Company fixed deposits: Time to be cautious as defaults rise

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Company fixed deposits: Time to be cautious as defaults rise
Company fixed deposits, unlike bank fixed deposits are highly unsafe and not secured against any assets of the company. Thus, in the event of a company going bankrupt, brace yourself for losing accumulated principal and the interest amount.

The Outlook in its recent edition has highlighted how individuals have lost money in fixed deposits of at least three companies, one of them promoted by a top-notch industrialist. Earlier this year, the Economic Times reported that lenders had filed a suit against Birla Power for deposit defaults.

Each time we at recommend a company fixed deposit, we do ensure that we make a mention of company fixed deposits being insecure. Of course, existing fixed deposits like the ones from HDFC, PNB Housing, Kerala Transport Development are extremely safe.

Why are investors so gullible?

In the past we have had so many Ponzi schemes going bust, including plantation and the more recently Saradha Group scheme. Yet, we fail to learn from other investors mistake and get lured by that 2 to 3 per cent extra. Now, is the 2 and 3 per cent extra worth the risk. Let's see with an example.

Let's assume you deposit Rs 1 lakh with a financially vulnerable company at 12% for 1 year. If you were to put this in a bank deposit you would possibly get the prevailing interest rate of 9.5%.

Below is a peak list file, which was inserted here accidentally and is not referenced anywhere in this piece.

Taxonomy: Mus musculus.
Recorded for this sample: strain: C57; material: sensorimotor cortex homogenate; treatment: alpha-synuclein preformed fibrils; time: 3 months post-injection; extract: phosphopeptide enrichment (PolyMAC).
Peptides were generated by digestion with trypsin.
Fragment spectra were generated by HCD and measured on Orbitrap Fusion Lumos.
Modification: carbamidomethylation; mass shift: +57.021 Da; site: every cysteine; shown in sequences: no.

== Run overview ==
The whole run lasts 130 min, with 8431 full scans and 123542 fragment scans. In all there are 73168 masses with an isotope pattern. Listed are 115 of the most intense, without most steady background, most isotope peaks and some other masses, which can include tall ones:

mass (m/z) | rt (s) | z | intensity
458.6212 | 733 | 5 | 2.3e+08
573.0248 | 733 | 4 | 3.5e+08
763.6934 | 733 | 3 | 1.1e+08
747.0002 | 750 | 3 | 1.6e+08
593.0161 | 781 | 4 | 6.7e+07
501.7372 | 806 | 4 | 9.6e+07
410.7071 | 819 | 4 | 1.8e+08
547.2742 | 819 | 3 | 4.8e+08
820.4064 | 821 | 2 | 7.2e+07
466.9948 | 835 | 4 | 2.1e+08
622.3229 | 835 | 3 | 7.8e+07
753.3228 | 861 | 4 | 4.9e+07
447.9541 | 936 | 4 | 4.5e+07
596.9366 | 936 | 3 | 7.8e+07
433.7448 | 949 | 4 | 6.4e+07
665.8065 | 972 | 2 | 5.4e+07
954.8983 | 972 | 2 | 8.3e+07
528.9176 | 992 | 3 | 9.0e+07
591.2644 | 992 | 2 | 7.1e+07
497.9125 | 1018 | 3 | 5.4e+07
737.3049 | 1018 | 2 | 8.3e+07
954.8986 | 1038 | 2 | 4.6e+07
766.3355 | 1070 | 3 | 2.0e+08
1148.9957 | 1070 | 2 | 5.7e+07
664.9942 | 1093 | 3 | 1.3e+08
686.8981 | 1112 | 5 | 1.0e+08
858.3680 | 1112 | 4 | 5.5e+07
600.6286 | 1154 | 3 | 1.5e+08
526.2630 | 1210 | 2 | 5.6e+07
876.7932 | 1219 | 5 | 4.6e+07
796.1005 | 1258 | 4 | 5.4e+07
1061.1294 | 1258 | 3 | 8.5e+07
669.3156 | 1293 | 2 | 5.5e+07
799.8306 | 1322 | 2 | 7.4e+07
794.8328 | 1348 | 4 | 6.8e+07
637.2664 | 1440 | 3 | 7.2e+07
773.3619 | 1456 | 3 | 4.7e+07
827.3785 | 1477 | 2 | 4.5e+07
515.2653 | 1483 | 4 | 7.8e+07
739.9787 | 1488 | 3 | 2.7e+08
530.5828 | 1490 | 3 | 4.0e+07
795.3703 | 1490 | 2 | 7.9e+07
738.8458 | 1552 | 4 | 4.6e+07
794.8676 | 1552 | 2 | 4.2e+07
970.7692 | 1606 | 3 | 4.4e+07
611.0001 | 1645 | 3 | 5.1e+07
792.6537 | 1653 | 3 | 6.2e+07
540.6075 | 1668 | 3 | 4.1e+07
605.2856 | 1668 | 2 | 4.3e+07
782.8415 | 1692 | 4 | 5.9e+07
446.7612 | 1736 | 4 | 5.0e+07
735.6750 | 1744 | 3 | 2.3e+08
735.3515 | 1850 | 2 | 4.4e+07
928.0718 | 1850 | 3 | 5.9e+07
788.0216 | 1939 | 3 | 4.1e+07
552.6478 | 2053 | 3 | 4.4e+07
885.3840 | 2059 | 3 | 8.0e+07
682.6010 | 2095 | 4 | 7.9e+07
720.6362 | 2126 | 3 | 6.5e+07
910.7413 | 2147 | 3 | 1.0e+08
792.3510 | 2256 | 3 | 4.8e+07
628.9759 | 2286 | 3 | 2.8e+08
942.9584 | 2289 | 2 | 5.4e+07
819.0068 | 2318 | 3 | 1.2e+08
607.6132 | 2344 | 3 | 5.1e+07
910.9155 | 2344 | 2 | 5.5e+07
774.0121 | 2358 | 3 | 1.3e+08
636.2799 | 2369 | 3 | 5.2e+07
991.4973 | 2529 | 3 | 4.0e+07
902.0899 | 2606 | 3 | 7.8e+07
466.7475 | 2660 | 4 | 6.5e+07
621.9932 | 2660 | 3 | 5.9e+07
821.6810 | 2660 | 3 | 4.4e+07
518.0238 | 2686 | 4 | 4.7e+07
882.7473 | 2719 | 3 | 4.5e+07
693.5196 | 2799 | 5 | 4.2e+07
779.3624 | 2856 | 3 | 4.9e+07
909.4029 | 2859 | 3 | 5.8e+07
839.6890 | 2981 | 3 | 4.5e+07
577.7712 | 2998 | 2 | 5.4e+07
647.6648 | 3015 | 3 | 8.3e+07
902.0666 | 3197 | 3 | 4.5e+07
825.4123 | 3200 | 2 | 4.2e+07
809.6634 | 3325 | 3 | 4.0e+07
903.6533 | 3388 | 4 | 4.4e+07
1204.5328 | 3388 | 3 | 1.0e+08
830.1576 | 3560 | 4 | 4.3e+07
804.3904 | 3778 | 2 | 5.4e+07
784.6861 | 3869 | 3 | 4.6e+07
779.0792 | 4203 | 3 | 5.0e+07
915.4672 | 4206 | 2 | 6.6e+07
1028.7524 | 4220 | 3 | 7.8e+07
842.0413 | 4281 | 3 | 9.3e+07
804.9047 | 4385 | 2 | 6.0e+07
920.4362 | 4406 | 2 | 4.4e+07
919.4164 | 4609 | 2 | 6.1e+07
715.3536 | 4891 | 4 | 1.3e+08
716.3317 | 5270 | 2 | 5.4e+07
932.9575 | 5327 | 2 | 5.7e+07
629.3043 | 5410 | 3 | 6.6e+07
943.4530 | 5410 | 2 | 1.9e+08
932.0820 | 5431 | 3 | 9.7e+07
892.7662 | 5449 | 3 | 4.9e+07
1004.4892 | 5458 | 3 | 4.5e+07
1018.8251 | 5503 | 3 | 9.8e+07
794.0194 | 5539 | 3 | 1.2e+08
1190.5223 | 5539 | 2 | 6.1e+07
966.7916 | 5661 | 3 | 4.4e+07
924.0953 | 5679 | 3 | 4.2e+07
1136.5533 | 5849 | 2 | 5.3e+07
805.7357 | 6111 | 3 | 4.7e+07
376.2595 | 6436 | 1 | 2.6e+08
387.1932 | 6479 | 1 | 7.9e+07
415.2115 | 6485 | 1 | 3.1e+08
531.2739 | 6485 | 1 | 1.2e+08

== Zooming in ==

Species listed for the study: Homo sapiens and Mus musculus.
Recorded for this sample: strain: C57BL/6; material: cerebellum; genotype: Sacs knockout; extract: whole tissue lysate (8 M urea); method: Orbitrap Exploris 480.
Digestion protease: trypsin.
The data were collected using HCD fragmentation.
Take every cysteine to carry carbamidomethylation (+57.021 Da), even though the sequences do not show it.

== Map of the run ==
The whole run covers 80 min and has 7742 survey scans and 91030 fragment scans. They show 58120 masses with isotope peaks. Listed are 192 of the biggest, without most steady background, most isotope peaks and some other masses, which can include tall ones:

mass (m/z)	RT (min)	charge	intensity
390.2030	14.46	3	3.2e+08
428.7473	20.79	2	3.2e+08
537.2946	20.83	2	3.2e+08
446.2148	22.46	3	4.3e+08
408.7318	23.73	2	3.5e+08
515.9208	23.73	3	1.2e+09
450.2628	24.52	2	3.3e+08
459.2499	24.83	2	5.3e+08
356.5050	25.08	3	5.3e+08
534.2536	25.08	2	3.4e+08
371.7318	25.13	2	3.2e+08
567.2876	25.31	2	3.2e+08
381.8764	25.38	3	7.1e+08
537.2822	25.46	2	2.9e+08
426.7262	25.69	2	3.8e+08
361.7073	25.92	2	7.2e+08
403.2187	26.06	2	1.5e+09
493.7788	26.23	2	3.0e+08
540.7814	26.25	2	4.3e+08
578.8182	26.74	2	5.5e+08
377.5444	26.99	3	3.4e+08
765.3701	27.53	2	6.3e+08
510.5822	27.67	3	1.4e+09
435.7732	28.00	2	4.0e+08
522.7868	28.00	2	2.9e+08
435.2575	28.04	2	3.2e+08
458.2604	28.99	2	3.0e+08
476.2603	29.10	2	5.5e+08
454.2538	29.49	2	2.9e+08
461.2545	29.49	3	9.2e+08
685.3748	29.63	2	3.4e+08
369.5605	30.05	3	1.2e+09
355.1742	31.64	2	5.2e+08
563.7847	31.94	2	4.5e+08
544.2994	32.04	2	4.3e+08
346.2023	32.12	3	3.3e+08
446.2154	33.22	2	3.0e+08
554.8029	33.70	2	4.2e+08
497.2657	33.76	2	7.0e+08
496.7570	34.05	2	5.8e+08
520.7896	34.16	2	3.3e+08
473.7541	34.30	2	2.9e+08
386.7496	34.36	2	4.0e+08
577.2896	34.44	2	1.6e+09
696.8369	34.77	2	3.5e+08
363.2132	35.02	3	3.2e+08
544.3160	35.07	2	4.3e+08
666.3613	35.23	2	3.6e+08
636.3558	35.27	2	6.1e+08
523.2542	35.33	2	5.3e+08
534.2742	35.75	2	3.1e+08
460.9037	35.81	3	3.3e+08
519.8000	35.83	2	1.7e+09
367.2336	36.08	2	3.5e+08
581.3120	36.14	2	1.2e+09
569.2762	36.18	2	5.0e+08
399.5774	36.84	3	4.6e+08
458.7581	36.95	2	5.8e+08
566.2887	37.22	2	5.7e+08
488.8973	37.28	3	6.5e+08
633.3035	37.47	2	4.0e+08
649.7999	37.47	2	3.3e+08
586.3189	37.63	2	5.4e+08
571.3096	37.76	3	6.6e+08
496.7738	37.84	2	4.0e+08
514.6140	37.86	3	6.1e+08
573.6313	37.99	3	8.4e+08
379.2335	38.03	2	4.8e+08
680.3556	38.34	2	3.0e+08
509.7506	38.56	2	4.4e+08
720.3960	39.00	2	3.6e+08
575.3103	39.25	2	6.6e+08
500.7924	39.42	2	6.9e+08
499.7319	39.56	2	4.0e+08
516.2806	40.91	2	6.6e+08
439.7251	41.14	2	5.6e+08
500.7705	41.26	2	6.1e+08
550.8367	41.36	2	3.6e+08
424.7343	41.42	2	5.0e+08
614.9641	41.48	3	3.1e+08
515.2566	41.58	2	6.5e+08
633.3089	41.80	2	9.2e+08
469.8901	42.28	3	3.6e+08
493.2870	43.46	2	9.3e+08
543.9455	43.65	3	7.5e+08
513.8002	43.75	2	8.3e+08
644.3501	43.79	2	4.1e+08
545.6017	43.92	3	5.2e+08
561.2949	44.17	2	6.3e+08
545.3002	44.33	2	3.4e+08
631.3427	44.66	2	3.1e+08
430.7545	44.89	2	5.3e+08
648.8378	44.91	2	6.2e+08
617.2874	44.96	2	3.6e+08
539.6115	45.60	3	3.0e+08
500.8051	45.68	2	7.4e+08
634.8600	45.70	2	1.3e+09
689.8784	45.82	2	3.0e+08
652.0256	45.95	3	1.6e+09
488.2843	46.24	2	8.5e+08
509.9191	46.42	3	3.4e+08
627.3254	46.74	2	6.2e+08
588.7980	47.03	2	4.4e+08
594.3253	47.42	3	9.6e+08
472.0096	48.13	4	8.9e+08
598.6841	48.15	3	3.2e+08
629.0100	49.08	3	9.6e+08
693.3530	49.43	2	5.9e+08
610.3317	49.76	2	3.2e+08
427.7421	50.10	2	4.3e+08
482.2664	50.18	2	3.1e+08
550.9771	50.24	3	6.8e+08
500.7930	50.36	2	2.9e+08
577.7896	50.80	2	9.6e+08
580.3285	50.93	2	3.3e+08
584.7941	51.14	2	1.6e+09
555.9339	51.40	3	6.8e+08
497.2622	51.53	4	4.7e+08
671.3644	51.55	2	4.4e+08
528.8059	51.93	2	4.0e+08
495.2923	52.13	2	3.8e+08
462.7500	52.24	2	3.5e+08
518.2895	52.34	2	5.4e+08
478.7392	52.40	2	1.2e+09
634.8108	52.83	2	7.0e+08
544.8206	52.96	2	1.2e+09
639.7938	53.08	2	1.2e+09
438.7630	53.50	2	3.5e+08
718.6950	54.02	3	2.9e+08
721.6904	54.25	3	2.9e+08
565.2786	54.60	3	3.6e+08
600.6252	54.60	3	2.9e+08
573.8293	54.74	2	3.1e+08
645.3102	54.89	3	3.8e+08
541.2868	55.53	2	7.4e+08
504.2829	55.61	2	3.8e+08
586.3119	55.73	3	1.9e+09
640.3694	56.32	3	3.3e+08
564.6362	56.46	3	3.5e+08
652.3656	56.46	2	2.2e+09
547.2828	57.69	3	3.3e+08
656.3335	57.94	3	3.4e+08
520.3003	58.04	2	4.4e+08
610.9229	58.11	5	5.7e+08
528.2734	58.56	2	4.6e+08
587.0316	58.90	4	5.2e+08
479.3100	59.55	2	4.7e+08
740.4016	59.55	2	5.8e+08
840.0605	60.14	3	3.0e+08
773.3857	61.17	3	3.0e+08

Now, you would earn Rs 2,500 extra after one full year over and above what would you would earn from a bank deposit. However, if the company defaults, you could also lose the Rs 1 lakh along with accumulated interest. Just imagine the risk for the Rs 2,500 extra would be Rs 1,12,500 (principal + interest). You would safely get Rs 1,9,500 from your bank FD.

Once again, one needs to highlight the fact that not all fixed deposits need to be painted with the same brush.

For example, we currently have the fixed deposits of Kerala Road Transport, which offers an interest rate higher then that of banks. It is a Government of Kerala undertaking and hence the chances of defaults are negligible. Similar, is the case with PNB Housing, which is a subsidiary of government owned Punjab National Bank. Check some deposit ideas here

Clearly, if you are looking at company deposits for that slight extra over bank deposits, you need to do a little research. In the meantime, its best to avoid the suspect companies, even if your broker is recommending the same.

Story first published: Tuesday, September 24, 2013, 9:08 [IST]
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